November 16, 2011
Give ’em hell, Buddy. Former Louisiana congressman and Gov. Buddy Roemer is doing nothing to attune his anti-corporate-money campaign message to the GOP squawk box. Quite the opposite. Left out of every Republican presidential debate thus far and recently blocked from primary ballots in Florida and South Carolina, Roemer is reportedly mulling an independent path to the White House. He has steadfastly refused campaign contributions over $100 and won’t take moolah from political action committees. He is, in effect, putting his mouth where his money isn’t. And he’s recently embraced the ultimate anti-orthodoxy by aligning himself with Occupy Wall Street, which, despite its sometimes muddled message, is prima facie about the corrupting influence of corporate greed — the life blood of the two major parties — on American civilization. Buddy Roemer has zero chance of being elected president in 2012, but his message deserves to be heard.
District 44 state House candidate Vince Pierre refused to answer a pair of questions at a debate Monday on the UL campus, not because they were “gotcha” questions but rather because they were posed by a representative of this newspaper. Pierre thinks we’ve been unfair in our reporting by examining his relationship with former Councilman Chris Williams. Earlier on Monday, the Pierre campaign had threatened to boycott the debate with incumbent Rep. Rickey Hardy because of The Ind’s presence on the panel of journalists grilling the candidates. The “compromise” brokered by journalism professor Robert Buckman, who organized the debate, was that Pierre simply would not answer our questions. UL student and Independent intern Emily Henagan asked the candidates for their views on charity hospital funding and privatizing education — not exactly zingers. Pierre declined to answer, leaving voters to guess his views on these topics. Buckman has done a commendable job of organizing the series of debates on the UL campus ahead of the primary and leading into Saturday’s runoff. We applaud his refusal to give in to the Pierre camp’s unreasonable demand in favor of a free press.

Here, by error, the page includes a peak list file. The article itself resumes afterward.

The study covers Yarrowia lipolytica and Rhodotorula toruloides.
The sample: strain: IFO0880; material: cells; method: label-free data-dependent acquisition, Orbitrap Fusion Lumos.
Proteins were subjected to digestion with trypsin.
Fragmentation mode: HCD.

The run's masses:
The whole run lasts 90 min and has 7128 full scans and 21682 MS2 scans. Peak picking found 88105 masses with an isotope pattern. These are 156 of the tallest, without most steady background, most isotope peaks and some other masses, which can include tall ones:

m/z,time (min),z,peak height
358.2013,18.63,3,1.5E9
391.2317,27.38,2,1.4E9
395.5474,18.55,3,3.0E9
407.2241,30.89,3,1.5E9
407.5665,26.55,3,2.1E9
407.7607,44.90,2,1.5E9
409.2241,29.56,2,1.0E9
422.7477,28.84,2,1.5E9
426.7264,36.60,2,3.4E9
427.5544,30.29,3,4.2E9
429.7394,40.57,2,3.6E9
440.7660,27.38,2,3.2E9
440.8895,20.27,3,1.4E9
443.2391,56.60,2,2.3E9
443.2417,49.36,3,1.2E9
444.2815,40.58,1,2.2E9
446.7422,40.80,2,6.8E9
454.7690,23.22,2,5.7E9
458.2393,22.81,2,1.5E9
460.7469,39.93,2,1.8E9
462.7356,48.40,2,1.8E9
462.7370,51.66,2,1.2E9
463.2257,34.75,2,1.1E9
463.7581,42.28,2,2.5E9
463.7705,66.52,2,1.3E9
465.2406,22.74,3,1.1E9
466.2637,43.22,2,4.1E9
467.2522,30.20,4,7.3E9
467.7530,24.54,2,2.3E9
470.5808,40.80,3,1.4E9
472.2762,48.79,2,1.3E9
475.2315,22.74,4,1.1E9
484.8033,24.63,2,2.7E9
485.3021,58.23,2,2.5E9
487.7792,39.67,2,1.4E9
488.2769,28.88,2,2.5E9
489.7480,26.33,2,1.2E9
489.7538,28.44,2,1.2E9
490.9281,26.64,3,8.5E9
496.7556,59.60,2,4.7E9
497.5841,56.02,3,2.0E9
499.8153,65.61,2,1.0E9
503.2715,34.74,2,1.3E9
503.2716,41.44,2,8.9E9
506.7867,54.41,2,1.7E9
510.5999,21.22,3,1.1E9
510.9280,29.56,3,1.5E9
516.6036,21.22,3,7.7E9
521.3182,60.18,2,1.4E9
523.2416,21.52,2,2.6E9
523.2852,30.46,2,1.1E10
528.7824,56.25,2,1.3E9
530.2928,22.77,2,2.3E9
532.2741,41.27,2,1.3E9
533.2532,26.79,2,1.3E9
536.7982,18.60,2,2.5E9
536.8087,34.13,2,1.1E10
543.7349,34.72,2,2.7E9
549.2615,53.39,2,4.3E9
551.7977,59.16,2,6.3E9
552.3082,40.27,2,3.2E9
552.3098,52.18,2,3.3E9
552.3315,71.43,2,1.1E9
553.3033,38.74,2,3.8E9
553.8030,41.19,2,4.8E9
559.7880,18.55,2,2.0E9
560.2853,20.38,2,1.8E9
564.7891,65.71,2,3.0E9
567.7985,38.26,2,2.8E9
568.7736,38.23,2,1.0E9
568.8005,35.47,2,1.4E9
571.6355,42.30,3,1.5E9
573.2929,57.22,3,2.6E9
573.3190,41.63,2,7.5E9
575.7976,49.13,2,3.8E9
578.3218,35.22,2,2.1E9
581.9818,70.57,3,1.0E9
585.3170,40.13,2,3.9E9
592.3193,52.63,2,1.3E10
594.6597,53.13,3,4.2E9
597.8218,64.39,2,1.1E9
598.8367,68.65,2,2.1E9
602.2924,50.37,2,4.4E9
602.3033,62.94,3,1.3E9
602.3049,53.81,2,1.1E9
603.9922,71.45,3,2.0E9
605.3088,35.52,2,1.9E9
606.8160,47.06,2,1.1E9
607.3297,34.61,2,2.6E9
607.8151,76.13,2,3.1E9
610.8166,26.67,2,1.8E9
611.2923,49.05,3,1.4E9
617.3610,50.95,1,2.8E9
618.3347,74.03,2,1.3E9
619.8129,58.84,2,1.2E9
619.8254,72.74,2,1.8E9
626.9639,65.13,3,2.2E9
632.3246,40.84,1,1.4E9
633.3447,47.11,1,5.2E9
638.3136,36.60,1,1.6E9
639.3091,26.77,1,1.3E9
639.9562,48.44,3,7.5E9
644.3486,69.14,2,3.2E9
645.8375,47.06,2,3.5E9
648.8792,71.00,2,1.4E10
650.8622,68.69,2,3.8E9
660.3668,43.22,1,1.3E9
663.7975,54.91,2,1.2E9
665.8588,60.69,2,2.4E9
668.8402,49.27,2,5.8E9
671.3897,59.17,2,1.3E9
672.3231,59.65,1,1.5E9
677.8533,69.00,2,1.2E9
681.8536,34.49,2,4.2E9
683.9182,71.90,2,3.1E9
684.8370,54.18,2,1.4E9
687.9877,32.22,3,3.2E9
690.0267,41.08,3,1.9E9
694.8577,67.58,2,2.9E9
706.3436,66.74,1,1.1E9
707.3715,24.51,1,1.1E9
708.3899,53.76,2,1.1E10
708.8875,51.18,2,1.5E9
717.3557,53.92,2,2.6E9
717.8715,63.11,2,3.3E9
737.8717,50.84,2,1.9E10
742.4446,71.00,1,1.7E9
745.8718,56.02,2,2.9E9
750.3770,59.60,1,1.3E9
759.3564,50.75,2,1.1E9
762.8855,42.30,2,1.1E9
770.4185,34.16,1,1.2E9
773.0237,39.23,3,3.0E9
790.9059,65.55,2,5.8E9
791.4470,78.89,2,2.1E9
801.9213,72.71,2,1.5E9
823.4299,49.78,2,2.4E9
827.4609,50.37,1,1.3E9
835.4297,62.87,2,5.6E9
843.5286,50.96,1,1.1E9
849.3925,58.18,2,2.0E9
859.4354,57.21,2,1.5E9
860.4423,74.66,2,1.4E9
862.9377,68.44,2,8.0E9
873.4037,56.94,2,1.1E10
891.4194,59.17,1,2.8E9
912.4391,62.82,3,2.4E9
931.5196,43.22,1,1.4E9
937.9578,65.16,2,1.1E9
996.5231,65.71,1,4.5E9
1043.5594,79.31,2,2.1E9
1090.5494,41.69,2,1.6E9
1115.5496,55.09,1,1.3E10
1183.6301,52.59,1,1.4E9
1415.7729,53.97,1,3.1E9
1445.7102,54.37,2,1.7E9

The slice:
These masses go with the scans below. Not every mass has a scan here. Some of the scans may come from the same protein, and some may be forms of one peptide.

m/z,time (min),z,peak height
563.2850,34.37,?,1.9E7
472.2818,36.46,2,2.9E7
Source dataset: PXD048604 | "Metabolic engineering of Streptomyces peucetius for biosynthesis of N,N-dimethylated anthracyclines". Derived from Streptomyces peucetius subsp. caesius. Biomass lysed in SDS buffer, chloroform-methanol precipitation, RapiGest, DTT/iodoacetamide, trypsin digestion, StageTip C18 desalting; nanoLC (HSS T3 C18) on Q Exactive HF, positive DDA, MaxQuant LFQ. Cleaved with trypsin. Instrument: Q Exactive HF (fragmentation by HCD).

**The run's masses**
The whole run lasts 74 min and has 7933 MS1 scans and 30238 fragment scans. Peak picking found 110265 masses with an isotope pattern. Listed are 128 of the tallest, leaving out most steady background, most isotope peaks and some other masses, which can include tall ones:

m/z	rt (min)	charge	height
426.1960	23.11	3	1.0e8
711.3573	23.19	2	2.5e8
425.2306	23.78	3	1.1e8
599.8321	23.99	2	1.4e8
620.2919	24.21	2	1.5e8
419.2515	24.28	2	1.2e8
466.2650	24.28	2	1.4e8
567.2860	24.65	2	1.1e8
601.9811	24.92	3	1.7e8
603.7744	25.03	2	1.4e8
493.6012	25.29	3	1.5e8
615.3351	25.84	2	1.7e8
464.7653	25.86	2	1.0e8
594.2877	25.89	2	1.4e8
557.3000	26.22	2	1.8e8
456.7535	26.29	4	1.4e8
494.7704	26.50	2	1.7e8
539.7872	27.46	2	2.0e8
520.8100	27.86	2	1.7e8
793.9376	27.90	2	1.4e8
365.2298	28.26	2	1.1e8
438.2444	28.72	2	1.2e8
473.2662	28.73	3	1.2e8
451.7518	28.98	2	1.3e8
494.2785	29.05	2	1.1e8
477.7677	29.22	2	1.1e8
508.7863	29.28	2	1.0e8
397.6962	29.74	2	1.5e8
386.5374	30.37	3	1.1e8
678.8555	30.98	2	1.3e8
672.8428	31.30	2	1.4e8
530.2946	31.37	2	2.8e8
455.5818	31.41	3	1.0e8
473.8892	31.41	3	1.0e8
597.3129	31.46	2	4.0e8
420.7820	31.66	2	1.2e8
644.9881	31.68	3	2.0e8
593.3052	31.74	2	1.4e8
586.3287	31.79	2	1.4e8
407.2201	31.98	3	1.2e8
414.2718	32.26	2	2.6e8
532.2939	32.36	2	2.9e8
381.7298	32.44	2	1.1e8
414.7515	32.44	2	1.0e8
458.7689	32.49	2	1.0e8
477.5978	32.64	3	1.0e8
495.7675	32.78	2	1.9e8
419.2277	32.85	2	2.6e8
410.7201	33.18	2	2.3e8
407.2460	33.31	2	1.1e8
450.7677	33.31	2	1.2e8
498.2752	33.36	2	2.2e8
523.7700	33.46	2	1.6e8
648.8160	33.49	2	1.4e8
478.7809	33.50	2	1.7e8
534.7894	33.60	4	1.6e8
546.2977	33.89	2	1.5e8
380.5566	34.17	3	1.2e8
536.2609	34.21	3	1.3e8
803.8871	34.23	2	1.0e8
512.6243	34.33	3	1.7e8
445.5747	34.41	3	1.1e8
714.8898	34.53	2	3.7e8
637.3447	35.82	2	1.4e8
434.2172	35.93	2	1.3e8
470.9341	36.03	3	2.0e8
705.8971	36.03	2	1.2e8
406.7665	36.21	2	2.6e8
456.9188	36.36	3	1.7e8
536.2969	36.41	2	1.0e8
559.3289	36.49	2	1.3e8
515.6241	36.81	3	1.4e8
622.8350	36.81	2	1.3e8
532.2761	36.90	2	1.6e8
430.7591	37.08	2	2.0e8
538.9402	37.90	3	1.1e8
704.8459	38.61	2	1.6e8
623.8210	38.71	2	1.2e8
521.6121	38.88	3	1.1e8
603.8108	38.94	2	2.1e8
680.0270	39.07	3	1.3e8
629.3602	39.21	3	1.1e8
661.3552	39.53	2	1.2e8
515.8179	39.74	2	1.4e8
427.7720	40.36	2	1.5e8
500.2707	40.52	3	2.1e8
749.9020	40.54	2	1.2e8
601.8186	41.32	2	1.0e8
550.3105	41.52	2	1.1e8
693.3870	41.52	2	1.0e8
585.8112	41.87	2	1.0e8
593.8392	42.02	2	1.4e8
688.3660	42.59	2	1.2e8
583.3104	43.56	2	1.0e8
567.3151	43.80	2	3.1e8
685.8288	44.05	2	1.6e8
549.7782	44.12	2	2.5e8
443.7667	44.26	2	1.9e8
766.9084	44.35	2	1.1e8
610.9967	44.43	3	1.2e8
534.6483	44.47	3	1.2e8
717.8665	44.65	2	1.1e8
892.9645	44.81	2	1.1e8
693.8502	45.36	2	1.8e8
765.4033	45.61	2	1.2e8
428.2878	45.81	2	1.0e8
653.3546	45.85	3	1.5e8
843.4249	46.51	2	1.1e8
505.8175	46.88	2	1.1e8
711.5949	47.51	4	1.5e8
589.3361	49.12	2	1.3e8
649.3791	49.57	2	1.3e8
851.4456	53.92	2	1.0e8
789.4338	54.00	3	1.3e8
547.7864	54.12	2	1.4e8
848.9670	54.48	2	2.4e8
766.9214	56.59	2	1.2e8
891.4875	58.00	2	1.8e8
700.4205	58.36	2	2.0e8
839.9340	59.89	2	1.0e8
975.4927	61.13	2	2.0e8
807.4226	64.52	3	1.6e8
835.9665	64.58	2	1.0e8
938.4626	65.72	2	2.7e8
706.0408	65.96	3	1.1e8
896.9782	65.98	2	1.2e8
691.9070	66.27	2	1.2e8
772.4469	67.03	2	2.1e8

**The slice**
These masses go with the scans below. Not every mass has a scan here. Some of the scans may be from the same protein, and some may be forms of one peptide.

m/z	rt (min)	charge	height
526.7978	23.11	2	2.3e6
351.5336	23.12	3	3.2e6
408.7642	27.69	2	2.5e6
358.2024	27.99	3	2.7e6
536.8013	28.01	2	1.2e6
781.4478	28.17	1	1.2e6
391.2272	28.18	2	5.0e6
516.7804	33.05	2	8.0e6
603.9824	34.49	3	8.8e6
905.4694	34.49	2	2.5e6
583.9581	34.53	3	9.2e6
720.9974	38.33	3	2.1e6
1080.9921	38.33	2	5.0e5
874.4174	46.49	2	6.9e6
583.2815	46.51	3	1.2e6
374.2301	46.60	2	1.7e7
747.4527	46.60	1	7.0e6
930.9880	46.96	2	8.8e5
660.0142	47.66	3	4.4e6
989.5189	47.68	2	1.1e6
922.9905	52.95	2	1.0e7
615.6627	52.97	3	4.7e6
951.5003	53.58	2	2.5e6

Speaking of squawk boxes: Did you hear the one about Obama wanting to tax Christmas trees? Oh, this damnable War on Christmas! Not. It’s true the National Christmas Tree Association wants to impose on its member sellers a 15-cent per tree fee to help fund a “Got Milk”-style campaign promoting live Christmas trees. And it’s true the NCTA asked the U.S. Department of Agriculture to set up the program. But that’s about as far as it goes. Unless you’re a peddler of Faux News talking points like U.S. Rep. Steve Scalise. Seizing the opportunity to sound like a Liberty Bell — as in cracked and of little practical use — the indignant Louisiana congressman told a New Orleans TV station, “This new tax is a smack in the face to each and every American who celebrates Christmas, and may be the best example to date of President Obama’s obsession with taxing and regulating hard-working American families.” Um, OK.
Jefferson Street Pub continues its generous tradition with its 4th Annual Festival Preview Party this Thursday featuring Big Sam’s Funky Nation.
Just days before the fourth anniversary of the 2010 Deepwater Horizon disaster and oil spill, the Coast Guard has moved cleanup of Louisiana's coast to a new phase, allowing BP to end its "active" efforts in the area.